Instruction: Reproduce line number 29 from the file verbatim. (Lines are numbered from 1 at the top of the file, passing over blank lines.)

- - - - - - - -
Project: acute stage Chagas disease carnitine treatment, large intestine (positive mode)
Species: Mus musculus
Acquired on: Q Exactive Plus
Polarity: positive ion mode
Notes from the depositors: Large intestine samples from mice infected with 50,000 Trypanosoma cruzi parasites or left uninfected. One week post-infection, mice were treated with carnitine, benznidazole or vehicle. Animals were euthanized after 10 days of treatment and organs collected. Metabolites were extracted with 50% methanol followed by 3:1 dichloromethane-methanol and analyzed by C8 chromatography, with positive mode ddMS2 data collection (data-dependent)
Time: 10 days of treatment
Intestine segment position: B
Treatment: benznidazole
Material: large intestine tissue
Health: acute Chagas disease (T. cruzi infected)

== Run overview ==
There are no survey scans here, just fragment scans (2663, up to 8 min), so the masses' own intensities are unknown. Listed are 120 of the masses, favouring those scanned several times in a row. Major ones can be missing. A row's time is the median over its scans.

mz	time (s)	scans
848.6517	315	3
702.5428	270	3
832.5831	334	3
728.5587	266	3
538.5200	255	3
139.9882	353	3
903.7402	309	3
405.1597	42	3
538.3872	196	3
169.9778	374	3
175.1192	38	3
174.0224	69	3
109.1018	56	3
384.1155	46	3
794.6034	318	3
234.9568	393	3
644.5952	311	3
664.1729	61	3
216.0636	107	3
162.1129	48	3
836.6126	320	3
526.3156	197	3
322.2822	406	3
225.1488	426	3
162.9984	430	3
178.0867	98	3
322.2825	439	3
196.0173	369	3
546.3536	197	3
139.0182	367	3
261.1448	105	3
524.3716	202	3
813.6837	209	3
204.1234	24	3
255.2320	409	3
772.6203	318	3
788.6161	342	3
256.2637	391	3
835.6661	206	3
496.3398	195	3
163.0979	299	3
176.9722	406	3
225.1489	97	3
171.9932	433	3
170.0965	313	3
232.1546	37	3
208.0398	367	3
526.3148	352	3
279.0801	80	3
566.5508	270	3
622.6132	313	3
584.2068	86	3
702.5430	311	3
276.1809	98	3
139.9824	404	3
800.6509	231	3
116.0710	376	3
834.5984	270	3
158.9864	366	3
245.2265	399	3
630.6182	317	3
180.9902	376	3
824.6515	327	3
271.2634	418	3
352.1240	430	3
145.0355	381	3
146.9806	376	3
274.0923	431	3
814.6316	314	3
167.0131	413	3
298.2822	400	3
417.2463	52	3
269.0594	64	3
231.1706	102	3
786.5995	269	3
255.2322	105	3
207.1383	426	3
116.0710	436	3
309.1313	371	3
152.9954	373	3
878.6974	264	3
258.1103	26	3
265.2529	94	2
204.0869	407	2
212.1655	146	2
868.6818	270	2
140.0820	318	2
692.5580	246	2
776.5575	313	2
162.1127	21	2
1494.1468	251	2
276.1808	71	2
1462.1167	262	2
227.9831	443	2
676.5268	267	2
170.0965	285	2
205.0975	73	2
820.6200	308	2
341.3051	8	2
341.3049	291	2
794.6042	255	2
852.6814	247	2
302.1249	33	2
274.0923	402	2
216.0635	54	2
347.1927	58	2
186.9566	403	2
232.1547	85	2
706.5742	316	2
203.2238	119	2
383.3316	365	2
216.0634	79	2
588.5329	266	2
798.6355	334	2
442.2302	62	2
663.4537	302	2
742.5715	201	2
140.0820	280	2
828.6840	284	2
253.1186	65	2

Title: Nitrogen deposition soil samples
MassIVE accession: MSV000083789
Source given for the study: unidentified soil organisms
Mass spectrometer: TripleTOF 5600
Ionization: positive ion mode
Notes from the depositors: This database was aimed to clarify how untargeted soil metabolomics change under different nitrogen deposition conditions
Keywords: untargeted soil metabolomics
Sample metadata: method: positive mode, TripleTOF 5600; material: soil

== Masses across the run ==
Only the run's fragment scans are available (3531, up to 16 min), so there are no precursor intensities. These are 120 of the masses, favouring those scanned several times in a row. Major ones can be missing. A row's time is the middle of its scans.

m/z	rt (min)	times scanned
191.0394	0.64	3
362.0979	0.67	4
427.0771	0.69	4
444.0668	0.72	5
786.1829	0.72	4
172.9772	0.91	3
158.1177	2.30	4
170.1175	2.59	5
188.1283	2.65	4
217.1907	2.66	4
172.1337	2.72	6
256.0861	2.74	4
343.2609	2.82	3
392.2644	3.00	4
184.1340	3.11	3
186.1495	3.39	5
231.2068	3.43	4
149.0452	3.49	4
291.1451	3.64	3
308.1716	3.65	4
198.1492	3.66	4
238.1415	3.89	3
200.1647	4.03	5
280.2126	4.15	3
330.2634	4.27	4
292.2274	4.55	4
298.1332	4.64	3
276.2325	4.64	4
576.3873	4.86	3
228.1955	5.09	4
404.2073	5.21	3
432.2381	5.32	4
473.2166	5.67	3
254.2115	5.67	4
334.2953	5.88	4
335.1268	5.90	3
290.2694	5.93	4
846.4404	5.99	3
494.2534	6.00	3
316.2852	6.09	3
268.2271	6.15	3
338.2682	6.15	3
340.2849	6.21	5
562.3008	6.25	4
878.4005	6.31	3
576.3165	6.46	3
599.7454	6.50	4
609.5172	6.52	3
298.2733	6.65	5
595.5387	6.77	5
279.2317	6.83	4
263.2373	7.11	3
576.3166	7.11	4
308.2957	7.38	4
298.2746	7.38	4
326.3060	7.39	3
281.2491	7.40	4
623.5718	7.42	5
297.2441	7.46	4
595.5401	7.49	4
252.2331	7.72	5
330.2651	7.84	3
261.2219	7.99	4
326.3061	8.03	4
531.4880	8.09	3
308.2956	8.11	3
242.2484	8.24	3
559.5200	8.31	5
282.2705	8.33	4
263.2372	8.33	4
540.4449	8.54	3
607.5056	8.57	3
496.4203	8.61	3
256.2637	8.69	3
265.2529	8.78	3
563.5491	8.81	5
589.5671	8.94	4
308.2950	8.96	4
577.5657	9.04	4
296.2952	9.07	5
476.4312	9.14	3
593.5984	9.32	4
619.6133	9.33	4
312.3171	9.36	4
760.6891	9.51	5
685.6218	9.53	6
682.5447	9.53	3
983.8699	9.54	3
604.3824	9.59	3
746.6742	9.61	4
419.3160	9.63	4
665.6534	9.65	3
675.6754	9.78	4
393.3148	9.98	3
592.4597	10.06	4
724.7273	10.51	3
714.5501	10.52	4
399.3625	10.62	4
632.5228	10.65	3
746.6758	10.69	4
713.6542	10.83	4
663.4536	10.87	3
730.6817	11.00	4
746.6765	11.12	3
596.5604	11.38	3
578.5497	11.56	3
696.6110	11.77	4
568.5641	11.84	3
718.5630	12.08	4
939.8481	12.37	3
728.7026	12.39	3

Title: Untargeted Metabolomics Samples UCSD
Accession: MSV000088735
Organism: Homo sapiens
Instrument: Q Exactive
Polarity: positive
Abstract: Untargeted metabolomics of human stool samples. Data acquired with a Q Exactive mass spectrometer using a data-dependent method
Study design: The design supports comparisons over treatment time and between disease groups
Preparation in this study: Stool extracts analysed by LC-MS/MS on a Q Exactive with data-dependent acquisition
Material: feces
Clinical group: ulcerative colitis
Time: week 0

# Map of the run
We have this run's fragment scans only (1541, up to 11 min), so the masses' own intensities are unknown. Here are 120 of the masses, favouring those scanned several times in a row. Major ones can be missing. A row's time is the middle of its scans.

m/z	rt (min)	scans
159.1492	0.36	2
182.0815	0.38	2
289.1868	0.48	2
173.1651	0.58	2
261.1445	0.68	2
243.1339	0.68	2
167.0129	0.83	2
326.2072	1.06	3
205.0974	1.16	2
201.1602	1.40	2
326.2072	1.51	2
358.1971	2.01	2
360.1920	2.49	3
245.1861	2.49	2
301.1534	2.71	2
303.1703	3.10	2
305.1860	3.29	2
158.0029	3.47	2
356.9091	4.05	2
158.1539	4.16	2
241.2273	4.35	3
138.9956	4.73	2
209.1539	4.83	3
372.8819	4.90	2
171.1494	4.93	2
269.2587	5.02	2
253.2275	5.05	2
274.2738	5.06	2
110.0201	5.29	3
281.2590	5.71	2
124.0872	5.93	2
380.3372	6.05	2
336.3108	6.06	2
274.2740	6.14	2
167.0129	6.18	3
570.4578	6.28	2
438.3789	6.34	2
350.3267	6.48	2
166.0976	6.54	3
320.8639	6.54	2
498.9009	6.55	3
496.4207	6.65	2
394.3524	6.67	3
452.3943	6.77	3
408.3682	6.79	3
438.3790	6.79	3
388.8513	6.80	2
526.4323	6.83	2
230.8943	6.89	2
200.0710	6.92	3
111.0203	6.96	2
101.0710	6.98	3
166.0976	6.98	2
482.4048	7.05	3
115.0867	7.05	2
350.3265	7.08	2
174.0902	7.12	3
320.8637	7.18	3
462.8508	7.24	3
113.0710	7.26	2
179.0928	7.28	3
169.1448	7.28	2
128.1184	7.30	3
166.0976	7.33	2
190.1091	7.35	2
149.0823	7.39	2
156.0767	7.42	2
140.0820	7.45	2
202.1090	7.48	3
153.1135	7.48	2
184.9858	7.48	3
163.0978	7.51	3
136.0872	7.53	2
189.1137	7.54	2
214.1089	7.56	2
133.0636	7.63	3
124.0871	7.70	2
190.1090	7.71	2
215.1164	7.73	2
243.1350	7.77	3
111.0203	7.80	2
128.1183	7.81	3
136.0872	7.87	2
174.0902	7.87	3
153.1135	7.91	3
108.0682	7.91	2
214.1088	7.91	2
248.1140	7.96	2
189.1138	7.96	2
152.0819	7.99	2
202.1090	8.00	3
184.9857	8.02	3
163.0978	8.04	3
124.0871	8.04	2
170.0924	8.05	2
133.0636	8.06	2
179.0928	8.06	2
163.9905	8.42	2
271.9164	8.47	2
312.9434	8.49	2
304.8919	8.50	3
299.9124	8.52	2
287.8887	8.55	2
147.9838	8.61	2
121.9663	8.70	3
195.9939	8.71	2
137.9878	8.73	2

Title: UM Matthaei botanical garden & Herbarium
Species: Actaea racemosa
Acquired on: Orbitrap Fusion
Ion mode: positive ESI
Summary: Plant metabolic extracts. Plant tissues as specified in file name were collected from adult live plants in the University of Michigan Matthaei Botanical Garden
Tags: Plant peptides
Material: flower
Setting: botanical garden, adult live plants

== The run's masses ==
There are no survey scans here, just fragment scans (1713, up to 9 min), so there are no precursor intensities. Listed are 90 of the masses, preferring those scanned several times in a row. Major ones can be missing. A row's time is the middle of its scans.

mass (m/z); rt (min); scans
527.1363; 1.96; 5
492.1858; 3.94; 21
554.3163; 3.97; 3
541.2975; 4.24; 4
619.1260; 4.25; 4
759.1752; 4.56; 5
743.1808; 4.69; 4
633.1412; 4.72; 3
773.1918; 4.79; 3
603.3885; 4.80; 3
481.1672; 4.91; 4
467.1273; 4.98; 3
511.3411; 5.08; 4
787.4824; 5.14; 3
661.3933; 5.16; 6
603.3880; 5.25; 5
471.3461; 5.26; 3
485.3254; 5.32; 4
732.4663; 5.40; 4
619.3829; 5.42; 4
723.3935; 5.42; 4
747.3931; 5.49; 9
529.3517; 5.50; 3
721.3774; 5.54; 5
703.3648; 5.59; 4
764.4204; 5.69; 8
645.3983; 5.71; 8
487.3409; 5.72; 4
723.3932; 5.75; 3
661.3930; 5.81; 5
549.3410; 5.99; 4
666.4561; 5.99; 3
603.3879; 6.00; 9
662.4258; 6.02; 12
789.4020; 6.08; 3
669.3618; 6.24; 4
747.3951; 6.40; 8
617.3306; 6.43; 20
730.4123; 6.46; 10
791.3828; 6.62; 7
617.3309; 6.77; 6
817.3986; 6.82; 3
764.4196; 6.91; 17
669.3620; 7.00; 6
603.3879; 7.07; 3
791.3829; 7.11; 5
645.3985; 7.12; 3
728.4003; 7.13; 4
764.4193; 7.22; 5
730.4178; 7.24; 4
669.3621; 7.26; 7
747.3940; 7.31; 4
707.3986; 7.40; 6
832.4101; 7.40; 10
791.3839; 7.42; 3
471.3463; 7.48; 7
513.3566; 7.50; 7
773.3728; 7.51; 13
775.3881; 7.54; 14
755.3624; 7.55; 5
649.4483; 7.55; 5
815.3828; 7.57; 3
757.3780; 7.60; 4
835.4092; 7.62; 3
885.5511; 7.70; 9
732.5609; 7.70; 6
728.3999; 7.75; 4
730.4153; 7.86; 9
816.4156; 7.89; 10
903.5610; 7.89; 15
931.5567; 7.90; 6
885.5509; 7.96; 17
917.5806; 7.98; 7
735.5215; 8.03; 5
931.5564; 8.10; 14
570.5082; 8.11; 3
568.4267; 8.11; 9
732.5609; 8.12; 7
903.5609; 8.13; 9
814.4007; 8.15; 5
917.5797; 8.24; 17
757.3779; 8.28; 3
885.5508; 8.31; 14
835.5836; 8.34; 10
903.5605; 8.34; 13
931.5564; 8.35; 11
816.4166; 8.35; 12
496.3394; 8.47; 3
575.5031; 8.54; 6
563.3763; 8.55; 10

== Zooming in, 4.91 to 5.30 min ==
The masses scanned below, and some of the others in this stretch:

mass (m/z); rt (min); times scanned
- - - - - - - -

234.9568	393	3